- Free Articles
- Disaster Aftermath Encyclopedia of Public Health
- Hemolytic Uremic Syndrome Pediatric Nephrology
- Cellular Electrophysiology Comprehensive Electrocardiology
- Alzheimer's Dementia Encyclopedia of Clinical Neuropsychology
- Neglect Syndrome Encyclopedia of Clinical Neuropsychology
- More Free Articles
Differential Diagnosis of the Liver Mass
Pearls and Pitfalls
- Currently, most liver masses are asymptomatic and are identified incidentally during survey for chronic liver diseases or other purposes.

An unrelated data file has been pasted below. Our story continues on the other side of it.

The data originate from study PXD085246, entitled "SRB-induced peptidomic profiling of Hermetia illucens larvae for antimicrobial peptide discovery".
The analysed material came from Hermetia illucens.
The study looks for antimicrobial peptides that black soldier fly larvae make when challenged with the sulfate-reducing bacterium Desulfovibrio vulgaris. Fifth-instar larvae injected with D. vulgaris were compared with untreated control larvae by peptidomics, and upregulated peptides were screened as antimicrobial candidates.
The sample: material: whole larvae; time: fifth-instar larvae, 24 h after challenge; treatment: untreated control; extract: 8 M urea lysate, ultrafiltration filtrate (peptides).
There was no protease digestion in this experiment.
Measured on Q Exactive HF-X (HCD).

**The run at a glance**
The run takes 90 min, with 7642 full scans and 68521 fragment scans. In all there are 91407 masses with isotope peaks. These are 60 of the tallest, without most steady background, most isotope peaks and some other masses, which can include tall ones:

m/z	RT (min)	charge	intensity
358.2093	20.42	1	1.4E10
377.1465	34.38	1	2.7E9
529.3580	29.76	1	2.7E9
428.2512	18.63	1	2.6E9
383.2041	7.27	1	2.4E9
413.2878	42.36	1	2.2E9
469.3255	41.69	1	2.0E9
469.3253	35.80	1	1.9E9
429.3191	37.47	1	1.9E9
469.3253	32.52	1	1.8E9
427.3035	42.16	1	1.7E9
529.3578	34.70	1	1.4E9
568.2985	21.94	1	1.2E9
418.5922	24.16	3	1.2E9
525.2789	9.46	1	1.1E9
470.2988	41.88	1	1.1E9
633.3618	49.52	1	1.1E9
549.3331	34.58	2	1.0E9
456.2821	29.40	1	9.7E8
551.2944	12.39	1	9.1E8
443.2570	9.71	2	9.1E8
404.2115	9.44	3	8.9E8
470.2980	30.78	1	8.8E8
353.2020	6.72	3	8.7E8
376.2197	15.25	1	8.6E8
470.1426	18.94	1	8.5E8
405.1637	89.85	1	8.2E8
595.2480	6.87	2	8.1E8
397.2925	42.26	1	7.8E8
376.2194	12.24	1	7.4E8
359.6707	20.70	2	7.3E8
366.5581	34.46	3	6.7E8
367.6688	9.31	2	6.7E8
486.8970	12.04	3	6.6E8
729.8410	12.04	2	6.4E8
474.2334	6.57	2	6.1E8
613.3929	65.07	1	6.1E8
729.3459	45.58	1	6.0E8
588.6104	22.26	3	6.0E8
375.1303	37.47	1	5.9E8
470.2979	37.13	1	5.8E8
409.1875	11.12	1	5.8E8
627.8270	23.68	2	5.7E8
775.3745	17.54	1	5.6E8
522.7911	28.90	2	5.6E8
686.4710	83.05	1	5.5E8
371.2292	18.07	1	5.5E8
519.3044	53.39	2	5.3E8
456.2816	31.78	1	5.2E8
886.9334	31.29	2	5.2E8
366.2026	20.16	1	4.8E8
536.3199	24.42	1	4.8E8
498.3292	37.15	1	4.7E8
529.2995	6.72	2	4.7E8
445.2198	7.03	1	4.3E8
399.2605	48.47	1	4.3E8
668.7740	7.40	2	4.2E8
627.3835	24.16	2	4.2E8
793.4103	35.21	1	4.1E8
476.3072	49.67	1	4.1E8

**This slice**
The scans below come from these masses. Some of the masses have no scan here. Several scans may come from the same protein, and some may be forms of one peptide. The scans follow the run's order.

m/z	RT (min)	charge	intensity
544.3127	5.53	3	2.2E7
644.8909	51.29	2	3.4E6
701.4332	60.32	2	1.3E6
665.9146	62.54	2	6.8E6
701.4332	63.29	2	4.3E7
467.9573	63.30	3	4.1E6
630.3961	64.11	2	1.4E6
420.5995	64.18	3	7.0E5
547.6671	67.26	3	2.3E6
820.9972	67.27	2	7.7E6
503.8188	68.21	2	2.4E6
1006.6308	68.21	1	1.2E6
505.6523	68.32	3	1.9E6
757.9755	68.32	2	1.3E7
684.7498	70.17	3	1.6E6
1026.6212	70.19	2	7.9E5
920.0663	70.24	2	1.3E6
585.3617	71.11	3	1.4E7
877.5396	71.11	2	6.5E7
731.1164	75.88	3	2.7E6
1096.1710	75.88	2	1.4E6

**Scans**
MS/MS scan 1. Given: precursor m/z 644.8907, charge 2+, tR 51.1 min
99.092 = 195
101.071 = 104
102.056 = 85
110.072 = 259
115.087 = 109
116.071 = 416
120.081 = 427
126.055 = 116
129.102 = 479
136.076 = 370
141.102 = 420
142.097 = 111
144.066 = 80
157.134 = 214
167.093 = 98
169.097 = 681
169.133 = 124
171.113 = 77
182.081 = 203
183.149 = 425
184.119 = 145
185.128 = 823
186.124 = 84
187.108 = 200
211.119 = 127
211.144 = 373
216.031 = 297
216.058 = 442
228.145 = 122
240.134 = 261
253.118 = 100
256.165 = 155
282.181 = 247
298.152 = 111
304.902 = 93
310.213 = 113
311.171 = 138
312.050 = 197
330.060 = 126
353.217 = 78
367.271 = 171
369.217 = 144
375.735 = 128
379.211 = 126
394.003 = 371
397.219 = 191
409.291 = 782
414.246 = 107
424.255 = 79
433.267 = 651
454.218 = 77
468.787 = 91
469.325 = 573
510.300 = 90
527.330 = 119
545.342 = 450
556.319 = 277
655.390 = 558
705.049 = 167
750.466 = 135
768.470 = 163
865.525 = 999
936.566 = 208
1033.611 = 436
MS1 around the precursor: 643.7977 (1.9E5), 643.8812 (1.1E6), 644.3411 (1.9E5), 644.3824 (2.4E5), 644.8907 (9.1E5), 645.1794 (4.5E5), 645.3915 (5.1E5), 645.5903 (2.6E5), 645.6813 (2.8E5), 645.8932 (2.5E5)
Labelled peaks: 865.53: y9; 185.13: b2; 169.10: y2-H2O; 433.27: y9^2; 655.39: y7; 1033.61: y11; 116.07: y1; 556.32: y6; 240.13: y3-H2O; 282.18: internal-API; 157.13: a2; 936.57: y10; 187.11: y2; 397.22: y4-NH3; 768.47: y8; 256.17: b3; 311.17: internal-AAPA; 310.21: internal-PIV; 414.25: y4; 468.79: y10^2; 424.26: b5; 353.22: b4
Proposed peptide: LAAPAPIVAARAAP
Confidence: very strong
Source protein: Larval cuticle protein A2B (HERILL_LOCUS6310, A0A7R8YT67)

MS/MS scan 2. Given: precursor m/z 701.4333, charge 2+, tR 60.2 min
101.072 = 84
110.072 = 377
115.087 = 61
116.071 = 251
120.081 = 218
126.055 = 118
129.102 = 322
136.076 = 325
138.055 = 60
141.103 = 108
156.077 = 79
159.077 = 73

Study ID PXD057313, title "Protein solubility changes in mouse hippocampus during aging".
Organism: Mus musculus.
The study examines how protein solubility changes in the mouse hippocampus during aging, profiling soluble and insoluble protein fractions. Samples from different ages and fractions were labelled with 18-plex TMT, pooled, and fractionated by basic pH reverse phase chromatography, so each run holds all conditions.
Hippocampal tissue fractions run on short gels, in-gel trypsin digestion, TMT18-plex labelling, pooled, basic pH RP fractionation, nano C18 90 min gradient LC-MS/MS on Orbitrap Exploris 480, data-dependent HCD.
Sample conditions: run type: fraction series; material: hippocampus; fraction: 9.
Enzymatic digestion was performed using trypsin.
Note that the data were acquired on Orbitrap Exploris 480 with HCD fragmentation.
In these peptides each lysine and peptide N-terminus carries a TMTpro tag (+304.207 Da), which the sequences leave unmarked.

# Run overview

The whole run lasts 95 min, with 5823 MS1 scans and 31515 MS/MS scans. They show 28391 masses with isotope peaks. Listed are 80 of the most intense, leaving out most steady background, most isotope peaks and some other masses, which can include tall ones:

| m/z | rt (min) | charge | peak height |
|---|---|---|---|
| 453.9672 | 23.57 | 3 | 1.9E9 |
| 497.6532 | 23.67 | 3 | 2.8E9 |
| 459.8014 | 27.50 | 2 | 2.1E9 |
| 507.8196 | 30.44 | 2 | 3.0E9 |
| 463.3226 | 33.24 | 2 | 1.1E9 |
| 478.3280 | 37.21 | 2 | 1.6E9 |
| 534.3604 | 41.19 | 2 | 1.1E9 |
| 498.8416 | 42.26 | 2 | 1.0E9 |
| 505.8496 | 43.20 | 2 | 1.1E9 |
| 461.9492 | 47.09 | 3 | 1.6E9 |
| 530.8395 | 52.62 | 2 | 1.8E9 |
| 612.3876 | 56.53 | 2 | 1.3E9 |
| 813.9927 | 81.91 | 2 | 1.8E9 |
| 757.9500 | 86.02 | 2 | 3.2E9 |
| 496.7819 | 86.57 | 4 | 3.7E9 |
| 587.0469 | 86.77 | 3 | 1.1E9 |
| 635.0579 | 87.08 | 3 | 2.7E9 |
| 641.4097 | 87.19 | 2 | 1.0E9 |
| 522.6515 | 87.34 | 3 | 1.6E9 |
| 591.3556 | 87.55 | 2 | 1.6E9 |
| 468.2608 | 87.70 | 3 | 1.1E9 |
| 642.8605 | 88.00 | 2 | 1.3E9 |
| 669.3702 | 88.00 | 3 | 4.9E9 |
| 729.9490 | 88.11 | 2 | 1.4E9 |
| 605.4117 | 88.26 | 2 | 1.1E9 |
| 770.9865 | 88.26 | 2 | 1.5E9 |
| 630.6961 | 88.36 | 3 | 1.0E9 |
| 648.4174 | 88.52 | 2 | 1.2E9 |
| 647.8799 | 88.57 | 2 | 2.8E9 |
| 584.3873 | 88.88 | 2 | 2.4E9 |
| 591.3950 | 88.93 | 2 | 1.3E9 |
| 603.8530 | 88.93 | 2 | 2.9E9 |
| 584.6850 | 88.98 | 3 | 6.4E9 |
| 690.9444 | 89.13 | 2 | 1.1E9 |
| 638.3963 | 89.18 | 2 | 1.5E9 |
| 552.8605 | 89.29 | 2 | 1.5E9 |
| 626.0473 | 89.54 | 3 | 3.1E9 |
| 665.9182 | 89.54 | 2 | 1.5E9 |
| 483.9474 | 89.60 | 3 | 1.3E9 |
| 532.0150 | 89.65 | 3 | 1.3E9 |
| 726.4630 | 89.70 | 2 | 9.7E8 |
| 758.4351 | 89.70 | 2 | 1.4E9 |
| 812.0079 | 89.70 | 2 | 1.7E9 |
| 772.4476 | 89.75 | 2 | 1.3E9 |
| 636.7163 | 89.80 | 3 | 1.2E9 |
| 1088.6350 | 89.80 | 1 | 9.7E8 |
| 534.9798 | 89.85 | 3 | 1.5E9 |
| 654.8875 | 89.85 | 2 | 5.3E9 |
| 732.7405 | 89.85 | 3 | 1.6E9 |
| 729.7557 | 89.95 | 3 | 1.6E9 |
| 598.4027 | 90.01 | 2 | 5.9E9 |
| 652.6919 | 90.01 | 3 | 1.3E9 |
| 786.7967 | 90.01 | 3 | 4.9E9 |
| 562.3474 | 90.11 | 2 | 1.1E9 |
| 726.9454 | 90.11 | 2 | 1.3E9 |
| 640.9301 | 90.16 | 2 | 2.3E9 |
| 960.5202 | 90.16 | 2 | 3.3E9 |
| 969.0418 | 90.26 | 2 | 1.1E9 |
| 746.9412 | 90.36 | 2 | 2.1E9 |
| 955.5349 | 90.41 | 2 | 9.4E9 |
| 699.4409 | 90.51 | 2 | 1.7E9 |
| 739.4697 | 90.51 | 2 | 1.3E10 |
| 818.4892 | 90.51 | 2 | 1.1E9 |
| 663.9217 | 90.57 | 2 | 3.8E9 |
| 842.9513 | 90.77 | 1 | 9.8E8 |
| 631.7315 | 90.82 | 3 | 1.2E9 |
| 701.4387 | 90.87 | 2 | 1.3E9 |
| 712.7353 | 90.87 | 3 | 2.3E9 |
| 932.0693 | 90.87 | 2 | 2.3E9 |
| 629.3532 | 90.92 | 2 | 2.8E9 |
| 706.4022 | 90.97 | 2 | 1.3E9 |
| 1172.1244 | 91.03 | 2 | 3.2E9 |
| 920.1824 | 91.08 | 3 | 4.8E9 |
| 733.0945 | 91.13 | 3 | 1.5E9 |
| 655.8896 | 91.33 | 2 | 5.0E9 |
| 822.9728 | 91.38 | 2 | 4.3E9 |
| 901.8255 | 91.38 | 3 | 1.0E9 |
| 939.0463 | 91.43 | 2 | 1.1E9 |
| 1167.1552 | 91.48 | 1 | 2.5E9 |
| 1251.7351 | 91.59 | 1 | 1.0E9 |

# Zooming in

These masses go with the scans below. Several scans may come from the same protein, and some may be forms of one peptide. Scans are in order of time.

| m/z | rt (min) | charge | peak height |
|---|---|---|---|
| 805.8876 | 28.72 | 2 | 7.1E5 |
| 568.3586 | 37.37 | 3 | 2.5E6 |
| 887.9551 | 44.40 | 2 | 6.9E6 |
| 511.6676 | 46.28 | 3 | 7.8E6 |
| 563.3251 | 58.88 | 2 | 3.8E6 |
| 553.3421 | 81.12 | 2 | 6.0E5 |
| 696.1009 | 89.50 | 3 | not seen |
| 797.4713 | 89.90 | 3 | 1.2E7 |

- Many liver masses occur in cirrhotic livers secondary to chronic hepatitis B virus (HBV) and hepatitis C virus (HCV) infections.
- Abdominal ultrasonography is the most convenient imaging modality to screen patients at risk for liver masses and will differentiate cystic from solid tumors.
- Dynamic computed tomography (CT) is recommended to assess the liver tumor and remainder of the abdominal cavity simultaneously.
- CT, magnetic resonance imaging (MRI), and angiography can be valuable and complementary in the evaluation of liver masses.
- Tumor markers, such as α-fetoprotein (AFP), carcinoembryonic antigen (CEA), and carbohydrate antigen 19-9 (CA19-9), may help to narrow the differential diagnosis.
- Positron emission tomography (PET) has not proven useful or cost-effective